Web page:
12. an on-going change of ‘state’ over a period:
             The weather is getting colder.
             The sun is ripening the mangoes nicely.
             Our economic prospects are now improving.

13. actions happening intermittently, not necessarily now:
             Mr Vikram is writing a novel.
             Ravi is playing in the first eleven this season.
             I’m learning French.

14. actions happening again and again:
           Every time I hear about him, he’s making trouble for himself.
             Whenever you see him, he’s either sleeping or gossiping.
             Don’t let it worry you; he’s constantly trying to impress others.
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iv. Present progressive tense versus present tense forms:        
15. The present tense expresses permanence while the present progressive,
      temporariness: 
      We live in the suburbs.           [ permanent residence]
             We are living in the suburbs.  [ for the time being, we may move out]

             Where does Gopi work?         [ permanent place]
             Where is Gopi working at present? [Gopi changes jobs frequently.]

             We start work at nine o’clock, but for this week we are starting at 8.30.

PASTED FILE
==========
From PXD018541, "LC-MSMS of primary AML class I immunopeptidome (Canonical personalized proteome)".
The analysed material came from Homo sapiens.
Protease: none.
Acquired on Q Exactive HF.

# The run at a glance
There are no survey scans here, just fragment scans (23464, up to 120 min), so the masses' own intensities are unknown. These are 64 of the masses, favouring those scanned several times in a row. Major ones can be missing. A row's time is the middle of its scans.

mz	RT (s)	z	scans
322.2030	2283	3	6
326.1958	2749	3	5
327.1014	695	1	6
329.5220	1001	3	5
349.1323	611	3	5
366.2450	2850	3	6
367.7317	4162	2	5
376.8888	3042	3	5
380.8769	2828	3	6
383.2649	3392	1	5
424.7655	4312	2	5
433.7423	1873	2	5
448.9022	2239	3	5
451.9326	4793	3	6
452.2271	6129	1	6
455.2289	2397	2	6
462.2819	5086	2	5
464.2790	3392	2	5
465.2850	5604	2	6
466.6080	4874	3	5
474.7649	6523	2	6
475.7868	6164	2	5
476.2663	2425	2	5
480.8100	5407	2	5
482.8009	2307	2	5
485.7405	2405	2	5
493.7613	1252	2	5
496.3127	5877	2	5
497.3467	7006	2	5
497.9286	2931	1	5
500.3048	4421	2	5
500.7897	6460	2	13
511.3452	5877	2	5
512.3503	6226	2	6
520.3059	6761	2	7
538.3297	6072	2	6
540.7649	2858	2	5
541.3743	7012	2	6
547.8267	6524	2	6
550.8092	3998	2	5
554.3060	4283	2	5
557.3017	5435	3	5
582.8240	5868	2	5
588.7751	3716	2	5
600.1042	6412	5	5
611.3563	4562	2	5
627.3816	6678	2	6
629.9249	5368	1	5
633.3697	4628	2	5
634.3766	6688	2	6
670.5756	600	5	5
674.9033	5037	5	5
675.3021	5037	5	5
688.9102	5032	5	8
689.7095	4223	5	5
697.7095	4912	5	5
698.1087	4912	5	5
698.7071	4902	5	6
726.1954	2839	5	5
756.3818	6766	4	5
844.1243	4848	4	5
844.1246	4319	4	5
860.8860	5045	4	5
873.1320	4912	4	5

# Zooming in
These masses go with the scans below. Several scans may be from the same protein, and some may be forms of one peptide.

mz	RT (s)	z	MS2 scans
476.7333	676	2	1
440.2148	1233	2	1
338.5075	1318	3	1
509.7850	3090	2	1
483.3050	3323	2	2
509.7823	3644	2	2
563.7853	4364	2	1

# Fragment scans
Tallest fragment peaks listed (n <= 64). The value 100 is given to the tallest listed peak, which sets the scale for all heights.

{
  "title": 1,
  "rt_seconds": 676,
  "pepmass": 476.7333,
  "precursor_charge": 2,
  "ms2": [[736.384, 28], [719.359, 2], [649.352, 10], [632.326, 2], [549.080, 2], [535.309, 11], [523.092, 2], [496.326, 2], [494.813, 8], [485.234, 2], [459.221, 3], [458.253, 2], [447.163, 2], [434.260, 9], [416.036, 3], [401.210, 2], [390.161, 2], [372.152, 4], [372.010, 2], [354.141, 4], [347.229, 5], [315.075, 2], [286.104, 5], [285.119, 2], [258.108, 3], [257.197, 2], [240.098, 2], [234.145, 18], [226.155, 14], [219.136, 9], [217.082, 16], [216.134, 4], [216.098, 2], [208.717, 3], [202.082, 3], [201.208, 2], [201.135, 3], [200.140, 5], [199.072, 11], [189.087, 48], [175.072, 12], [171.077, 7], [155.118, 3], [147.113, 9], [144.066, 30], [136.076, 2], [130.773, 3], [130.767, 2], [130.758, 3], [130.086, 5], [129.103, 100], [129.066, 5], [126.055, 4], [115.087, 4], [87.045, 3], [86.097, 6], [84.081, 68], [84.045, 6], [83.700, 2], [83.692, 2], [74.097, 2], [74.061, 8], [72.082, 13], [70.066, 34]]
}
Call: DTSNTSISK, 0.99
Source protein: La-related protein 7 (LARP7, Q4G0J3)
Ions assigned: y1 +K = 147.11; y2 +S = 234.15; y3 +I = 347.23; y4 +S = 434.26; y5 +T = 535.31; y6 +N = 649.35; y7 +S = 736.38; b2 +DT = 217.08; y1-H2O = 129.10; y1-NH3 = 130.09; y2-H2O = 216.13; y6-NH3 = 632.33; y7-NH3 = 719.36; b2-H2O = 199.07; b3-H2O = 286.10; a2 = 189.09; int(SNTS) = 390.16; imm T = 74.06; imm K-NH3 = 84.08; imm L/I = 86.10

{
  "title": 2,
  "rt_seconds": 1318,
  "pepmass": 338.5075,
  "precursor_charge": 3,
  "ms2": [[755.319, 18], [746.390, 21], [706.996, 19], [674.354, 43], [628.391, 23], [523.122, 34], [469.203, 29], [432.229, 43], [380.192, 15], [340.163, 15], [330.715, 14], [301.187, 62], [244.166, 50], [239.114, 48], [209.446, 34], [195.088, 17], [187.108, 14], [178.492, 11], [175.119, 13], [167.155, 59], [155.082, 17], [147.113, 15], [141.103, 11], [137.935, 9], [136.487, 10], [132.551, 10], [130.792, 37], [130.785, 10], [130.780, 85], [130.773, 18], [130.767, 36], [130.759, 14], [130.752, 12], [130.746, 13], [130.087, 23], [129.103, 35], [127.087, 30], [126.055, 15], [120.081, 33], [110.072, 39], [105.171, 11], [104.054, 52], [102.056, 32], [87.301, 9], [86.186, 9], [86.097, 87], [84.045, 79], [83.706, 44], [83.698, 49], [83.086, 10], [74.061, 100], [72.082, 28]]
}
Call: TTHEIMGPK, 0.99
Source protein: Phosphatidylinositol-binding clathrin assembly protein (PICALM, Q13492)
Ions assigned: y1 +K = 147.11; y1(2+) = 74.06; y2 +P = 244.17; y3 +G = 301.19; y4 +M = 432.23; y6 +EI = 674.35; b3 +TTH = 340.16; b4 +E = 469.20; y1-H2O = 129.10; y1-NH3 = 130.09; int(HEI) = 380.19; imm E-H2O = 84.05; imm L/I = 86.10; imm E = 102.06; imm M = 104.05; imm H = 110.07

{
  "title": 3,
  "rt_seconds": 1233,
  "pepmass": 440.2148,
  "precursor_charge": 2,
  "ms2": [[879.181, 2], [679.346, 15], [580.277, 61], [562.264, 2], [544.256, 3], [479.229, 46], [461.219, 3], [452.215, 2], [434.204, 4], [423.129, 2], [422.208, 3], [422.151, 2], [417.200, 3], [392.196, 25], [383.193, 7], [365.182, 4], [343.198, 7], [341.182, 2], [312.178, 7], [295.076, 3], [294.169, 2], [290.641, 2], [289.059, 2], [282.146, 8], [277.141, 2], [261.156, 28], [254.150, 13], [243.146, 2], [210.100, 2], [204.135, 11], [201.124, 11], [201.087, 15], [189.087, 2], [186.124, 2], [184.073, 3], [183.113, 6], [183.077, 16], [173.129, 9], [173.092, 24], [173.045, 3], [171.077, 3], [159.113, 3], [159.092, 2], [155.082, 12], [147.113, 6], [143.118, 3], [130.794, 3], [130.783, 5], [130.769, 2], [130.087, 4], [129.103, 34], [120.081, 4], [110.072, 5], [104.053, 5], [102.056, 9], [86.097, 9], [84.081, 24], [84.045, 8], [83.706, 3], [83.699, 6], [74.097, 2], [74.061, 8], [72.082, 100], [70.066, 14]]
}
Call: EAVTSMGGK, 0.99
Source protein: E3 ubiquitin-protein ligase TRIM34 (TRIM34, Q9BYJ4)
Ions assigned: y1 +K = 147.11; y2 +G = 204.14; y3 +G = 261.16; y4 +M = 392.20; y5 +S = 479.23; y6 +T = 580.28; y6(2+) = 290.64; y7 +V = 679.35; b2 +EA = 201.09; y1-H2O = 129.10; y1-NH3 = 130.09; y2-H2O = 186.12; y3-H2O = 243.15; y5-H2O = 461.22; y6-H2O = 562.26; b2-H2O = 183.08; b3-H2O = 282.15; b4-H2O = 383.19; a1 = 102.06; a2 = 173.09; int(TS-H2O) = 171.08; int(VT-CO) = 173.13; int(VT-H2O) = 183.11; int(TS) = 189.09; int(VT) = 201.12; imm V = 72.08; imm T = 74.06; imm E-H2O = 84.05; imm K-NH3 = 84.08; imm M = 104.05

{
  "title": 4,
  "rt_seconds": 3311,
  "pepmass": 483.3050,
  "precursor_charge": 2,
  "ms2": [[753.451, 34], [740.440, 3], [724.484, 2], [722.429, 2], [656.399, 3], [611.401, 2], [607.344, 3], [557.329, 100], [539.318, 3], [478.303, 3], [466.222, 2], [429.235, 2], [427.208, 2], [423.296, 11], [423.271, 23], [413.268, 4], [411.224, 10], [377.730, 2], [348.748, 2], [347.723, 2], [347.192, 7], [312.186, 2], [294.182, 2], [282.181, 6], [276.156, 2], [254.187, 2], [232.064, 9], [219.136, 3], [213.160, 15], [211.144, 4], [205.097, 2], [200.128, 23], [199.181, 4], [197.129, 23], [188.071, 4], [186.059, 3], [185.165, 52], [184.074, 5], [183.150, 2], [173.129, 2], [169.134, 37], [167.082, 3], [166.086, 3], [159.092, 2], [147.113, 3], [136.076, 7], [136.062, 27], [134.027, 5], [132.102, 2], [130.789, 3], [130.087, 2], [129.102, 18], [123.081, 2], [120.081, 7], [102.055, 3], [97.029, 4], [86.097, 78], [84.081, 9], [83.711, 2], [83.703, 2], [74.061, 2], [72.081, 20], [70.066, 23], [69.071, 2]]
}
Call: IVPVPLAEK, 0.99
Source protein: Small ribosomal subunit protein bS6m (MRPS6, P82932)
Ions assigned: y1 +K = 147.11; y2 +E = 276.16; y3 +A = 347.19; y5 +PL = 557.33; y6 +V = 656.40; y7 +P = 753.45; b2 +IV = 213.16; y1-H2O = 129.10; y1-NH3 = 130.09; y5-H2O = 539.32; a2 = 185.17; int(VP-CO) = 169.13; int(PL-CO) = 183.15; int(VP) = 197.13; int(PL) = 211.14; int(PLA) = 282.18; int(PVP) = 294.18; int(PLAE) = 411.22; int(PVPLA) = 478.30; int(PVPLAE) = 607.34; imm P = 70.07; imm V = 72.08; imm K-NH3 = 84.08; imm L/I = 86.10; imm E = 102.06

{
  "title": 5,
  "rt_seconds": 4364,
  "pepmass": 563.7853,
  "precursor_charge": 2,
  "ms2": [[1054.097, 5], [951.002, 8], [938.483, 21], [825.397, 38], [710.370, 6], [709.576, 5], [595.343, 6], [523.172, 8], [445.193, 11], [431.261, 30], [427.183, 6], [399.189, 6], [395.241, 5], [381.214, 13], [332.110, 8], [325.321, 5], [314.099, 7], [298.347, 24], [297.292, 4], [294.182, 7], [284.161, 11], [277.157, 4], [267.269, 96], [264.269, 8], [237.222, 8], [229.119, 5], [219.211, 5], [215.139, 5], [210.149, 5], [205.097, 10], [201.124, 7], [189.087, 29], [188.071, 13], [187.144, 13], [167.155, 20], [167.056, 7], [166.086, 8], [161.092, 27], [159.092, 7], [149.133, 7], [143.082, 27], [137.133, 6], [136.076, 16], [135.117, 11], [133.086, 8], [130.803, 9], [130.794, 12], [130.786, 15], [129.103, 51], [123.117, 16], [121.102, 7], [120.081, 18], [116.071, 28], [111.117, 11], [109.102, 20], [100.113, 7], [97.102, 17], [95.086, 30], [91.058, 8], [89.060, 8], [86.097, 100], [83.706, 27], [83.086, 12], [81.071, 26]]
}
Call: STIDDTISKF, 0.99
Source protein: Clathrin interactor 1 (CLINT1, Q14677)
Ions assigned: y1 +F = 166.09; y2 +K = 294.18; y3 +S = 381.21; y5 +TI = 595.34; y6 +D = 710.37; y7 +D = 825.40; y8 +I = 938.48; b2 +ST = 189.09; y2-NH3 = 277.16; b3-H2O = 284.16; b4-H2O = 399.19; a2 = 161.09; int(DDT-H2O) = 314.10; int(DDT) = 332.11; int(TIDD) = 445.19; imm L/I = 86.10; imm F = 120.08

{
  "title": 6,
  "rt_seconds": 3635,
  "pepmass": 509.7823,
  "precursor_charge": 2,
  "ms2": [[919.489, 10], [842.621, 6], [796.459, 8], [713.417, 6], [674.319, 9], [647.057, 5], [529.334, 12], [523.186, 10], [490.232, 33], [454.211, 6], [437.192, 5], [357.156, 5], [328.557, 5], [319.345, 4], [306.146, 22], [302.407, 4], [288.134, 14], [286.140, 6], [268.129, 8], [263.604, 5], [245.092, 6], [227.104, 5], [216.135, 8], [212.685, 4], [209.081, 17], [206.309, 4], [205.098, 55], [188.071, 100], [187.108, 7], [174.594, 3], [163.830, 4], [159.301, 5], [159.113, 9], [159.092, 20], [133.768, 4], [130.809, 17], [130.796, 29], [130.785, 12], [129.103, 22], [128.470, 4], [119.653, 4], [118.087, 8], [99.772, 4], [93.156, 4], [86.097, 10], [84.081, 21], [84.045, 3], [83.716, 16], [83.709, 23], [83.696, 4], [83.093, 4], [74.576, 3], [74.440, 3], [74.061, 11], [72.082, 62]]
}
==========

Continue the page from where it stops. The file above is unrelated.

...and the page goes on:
Father retires next year.        [ which is his normal retiring age]
             Father is retiring next year.   [ though he’s only fifty-five]

16. The present tense refers to competence whereas the present progressive,
      performance on a particular occasion or during a particular season:  
      Suguna sings well.         [ her ability is almost permanent]
             Suguna is singing well.  [ her ability is visible in the given situation]

17. When used with first person in a letter,
       the present tense form of  ‘write’, ‘send’, ‘hasten’ implies an official (formal) tone: 
         I write this to inform you that…    
    the present progressive of these verbs implies informality:
                  I’m writing to inform you that …

18. Verbs like ‘see’, hear’, ‘have, ‘like’, ‘feel’, ‘expect’, ‘resemble’, ‘hope’, ‘smell’, ‘taste’, ‘impress’, doubt’,
        ‘find’, ‘forget’, ‘want’, ‘mind’ are used in present progressive tense only when they
       carry meanings (messages) different from their normal meanings. See the different
       meanings in the following sentences:
              I don’t see anything here. ( refers to ‘normal sight’) 
              I’m seeing the dentist this evening. (meet by appointment)
              They’re seeing their cousin off. (say goodbye)
              We’re seeing about a work permit for you. (trying to arrange…)
              The plumber is here; he’s seeing to the leak in our tank. (dealing with….)

              This is your last warning. Do you hear me? (do you understand)
              I’m not hearing as well as I used to. (my hearing is not good now)
              I’ve been hearing all about this accident. (receiving the news/information)
              The judge is hearing our case tomorrow. (the trial starts tomorrow)